The Camp Robber aka Grey Jay

Whiskeyjack
 
While in Ontario’s Algonquin Park my wife Deneen and I encountered a well known and charming creature of the North, the Grey Jay (Perisoreus canadensis). This corvid is related to the more Southern Blue Jay as well as the rest of the corvid family which includes crows, ravens, and magpies. Like those other corvids they are smart,  consummate opportunists, and well known to the people around them.
 
camp robbers
Grey Jays have other common names that are often used; Camp Robber and Whiskeyjack, a anglicized pronunciation of a Cree name ( likely Wisakedjak).
 
Grey Jay eating from the hand
They have some unique behaviors, one of which is breeding and nesting in the Winter. To be able to do this they hide or “cache” food when it is available. They hide it in many different spots, later finding it, possibly by memory, the way we expect Grey Squirrels to do.
 
The name Camp Robber comes from their habit of taking food from people, often right from their hands whether offered or not. 
 
 
 

New Spot for the Camera Trap

Eastern Coyote in camera trap

We finally set up the camera trap here in Northfield.  Deneen and I put it out near one of her sit spots.  It is pointed at a well used trail but I poo pooed the spot because the trigger is slow and animals (and people) moving down a trail often do not get captured in the image.  Well as you can see I was wrong.  Great shots of a coyote, deer and in the last picture, the tail end of a bobcat.

Good to get reacquainted with the neighbors.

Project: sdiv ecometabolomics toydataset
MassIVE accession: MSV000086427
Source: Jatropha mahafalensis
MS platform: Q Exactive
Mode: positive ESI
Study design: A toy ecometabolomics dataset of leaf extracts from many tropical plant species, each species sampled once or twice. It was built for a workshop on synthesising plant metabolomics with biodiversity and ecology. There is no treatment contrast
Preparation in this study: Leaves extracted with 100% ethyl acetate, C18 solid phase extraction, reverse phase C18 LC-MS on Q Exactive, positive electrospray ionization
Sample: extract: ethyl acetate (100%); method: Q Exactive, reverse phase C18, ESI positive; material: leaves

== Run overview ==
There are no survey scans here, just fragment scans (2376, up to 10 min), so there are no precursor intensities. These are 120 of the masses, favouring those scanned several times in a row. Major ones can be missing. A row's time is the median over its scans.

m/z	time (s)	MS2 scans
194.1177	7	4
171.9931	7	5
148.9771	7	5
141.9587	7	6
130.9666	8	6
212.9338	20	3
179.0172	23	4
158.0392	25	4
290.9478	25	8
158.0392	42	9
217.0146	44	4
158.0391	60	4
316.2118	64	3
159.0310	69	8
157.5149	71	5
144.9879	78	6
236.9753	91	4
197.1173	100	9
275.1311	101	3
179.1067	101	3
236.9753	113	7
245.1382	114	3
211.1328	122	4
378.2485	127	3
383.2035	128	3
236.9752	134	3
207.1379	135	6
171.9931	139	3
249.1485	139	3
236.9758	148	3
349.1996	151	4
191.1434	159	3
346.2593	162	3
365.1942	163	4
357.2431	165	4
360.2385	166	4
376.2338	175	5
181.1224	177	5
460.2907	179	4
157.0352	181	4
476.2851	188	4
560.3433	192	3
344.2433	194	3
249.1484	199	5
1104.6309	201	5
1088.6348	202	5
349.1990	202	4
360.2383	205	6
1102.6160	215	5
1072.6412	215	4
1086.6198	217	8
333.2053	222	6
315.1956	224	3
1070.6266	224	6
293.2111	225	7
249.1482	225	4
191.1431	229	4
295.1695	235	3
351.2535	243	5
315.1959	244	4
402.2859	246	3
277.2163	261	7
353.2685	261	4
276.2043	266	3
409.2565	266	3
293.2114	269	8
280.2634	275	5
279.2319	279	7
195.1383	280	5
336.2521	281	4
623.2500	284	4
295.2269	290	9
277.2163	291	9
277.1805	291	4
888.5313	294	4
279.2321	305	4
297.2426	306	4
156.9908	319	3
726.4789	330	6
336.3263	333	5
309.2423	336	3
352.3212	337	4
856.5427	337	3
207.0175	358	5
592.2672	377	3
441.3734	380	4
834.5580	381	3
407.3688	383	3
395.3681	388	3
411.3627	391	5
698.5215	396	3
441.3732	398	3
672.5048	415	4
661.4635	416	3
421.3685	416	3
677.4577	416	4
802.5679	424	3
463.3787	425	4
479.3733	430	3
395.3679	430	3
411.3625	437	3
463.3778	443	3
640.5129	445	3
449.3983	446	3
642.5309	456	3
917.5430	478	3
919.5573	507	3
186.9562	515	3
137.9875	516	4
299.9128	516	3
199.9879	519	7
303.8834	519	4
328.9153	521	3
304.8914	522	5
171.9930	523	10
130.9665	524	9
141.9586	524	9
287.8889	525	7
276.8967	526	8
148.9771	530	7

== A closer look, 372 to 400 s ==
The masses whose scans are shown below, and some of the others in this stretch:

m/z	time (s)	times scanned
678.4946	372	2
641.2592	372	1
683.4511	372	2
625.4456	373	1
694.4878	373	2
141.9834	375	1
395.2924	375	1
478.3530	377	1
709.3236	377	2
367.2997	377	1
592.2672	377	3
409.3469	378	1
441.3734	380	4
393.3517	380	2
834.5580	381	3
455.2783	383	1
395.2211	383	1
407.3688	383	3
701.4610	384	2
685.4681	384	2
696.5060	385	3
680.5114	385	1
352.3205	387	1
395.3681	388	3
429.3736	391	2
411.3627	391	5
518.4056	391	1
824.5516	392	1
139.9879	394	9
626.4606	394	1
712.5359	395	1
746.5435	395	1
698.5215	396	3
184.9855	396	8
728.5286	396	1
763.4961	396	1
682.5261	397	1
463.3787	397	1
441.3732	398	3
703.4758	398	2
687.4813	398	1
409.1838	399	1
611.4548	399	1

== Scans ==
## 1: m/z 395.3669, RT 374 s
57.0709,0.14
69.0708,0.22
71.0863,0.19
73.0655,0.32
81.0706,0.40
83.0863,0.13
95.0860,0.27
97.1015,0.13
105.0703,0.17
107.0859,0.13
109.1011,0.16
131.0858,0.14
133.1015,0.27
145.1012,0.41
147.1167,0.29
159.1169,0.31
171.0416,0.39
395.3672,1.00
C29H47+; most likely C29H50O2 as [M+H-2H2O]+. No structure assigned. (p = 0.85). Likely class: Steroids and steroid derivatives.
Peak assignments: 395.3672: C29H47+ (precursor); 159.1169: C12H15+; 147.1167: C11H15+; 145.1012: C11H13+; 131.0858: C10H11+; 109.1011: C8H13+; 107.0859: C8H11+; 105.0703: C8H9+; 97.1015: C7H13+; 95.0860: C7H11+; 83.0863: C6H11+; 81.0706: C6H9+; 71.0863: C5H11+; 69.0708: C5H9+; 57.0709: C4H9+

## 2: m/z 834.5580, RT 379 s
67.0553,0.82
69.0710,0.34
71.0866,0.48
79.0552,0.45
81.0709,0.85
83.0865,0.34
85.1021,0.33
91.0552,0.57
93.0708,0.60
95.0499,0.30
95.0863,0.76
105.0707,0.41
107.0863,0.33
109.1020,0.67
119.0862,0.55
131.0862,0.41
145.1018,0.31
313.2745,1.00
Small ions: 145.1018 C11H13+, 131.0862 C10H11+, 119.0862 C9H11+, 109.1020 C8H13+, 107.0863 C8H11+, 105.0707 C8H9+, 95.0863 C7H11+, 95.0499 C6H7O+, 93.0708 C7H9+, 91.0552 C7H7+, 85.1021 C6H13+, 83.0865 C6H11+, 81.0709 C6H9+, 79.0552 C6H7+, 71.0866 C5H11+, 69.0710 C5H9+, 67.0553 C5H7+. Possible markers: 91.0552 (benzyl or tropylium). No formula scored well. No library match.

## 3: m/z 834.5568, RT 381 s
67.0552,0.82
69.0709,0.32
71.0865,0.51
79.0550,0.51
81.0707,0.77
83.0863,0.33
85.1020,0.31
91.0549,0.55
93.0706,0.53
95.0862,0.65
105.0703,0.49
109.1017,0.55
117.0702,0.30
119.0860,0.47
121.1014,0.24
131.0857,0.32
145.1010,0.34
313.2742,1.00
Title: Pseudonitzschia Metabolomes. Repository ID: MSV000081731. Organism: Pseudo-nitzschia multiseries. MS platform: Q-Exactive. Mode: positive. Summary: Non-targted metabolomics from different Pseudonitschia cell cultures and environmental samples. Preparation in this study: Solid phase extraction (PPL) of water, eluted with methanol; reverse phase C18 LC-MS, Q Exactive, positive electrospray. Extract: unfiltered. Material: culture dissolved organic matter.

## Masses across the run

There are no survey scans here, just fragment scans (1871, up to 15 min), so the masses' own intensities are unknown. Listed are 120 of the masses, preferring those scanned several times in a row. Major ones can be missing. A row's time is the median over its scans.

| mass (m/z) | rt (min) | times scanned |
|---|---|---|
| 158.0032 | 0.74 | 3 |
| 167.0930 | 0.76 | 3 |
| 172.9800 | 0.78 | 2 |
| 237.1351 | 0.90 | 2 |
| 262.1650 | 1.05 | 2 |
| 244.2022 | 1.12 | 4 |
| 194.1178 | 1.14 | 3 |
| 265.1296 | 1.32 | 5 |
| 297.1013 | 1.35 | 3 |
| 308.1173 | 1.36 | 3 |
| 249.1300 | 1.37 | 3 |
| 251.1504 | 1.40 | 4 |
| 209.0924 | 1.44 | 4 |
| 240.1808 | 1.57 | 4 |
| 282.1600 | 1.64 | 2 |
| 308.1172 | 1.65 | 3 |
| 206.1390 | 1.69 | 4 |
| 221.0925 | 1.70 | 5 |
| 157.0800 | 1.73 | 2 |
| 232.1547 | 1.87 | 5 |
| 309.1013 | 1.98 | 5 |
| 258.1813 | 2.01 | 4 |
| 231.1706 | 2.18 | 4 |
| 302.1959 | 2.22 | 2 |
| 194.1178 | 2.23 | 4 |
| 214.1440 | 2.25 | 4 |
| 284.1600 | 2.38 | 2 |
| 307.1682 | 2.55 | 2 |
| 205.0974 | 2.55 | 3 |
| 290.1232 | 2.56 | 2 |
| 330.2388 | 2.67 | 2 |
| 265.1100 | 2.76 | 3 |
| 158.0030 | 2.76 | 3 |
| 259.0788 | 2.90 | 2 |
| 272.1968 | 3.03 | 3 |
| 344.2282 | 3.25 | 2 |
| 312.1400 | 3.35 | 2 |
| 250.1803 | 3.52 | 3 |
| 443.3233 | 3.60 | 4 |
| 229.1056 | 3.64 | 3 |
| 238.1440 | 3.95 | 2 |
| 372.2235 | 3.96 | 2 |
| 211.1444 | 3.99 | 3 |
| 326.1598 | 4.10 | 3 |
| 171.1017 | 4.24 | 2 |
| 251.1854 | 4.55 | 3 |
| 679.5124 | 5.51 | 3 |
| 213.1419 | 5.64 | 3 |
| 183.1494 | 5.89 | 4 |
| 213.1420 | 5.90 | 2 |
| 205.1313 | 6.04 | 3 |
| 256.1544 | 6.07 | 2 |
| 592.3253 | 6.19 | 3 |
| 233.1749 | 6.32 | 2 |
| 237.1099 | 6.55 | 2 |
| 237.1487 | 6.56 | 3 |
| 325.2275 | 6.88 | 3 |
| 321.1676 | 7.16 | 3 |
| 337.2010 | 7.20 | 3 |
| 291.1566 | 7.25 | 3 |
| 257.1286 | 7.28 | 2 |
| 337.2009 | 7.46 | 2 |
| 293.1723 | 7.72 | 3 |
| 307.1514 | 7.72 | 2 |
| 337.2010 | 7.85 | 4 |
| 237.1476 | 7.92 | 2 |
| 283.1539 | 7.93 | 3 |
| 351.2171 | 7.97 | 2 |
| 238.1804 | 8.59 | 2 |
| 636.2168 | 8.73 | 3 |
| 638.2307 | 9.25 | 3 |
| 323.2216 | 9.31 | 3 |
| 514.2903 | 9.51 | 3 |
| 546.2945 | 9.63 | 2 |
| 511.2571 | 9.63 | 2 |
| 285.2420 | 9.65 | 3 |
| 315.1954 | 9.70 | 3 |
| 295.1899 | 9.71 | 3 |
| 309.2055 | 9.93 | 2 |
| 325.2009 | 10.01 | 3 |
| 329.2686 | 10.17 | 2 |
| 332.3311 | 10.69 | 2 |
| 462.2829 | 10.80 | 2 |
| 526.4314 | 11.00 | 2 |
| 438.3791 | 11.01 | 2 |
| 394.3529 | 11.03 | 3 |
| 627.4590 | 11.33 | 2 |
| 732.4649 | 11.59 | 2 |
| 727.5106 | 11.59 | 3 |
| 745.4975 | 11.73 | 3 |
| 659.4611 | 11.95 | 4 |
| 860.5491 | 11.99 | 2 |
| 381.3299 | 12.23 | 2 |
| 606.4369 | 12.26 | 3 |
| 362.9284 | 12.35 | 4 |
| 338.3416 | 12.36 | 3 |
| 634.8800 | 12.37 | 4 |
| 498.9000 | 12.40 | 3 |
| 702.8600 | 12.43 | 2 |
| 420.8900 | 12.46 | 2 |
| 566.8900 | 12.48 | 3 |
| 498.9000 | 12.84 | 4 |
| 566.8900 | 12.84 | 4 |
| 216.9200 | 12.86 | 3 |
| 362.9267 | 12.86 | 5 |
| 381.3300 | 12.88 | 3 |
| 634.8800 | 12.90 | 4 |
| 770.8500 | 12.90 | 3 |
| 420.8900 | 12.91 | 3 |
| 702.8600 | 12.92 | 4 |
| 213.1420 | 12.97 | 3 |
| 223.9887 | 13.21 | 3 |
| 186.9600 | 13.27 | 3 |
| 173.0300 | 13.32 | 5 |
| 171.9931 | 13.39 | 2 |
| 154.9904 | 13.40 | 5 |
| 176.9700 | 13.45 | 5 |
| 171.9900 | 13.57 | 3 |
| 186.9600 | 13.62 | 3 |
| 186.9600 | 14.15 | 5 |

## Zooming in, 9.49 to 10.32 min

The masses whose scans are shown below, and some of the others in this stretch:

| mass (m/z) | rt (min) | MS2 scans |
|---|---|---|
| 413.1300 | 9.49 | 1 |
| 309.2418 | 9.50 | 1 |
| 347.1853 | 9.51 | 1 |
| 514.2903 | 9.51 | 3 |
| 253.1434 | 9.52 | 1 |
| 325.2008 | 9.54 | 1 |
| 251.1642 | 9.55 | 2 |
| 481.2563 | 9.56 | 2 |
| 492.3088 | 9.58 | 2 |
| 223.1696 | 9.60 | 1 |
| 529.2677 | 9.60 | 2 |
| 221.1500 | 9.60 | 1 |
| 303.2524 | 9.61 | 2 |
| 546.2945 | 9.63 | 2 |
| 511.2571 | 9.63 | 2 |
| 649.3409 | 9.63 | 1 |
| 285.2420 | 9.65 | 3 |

eastern coyote in game camera coyote in camera trap deer on game camera Bobcat on camera trap

Porcupine Under the Garage

porcupine in trail camera

Deneen and her nephew Jace put our camera trap behind her parents house in Maine where we had seen tracks going in and out from under the neighbors garage.  While they were out they saw the culprit in person trudging through the snow.  The porky was well known to her family, its trails are visible year round as well as the damage it caused the trees as it feeds.

camera trap

The camera did good work and captured many more pictures than I put here.  The animal seemed to come and go from its den under the garage multiple times a night.

porcupine near barn porcupine in camera trap

A couple winters ago we saw Grey Fox tracks going under the garage as well as the Porcupine.  I don’t know if they were sharing winter quarters (Grey Fox, unlike other canines, will use dens year round to sleep in) or if the fox merely  went under there several times looking for mice.  No sign of grey fox yet this winter.

Porcupine in back yard

More Camera Trap Pictures From the Deer Carcass

Game Camera

More pictures from the game camera.  This Eastern Coyote came.  Seems to be a different individual than the other coyote in previous photos.  Neither coyote fed.

It started to snow around 5 am while the Coyote was there.  Then this Bobcat (which I later determined to be a male, both bigger and lighter colored than the other Bobcat) came to the carcass.  It immediately covered the carcass with leaves and eventually fed from it.

We had removed the hide in order to take some meat for ourselves and then placed the rest of it here with the hide back on.  Our manipulation of the hide may have effected the way the animals feed from the carcass.  The Bobcat started here at the shoulder then moved to the rear end.

He looked over his shoulder many times toward the field.

Early that night and again the next morning the first Coyote came back.  I have the pictures in opposite order here because it’s a pain to change it.

On the thirteenth both male and female Bobcats are on the carcass when one of the Coyotes come in.  I wonder why it waited until now to eat from the carcass?  There were plenty of opportunities when no one else was around.

The female was much less comfortable with the Coyote and was never in the picture when the Coyote was close.  The male however would not leave the carcass.  I have many more pictures of the Coyote and male Bobcat together like this.

Here are the two Bobcats eating peacefully together.

More to come.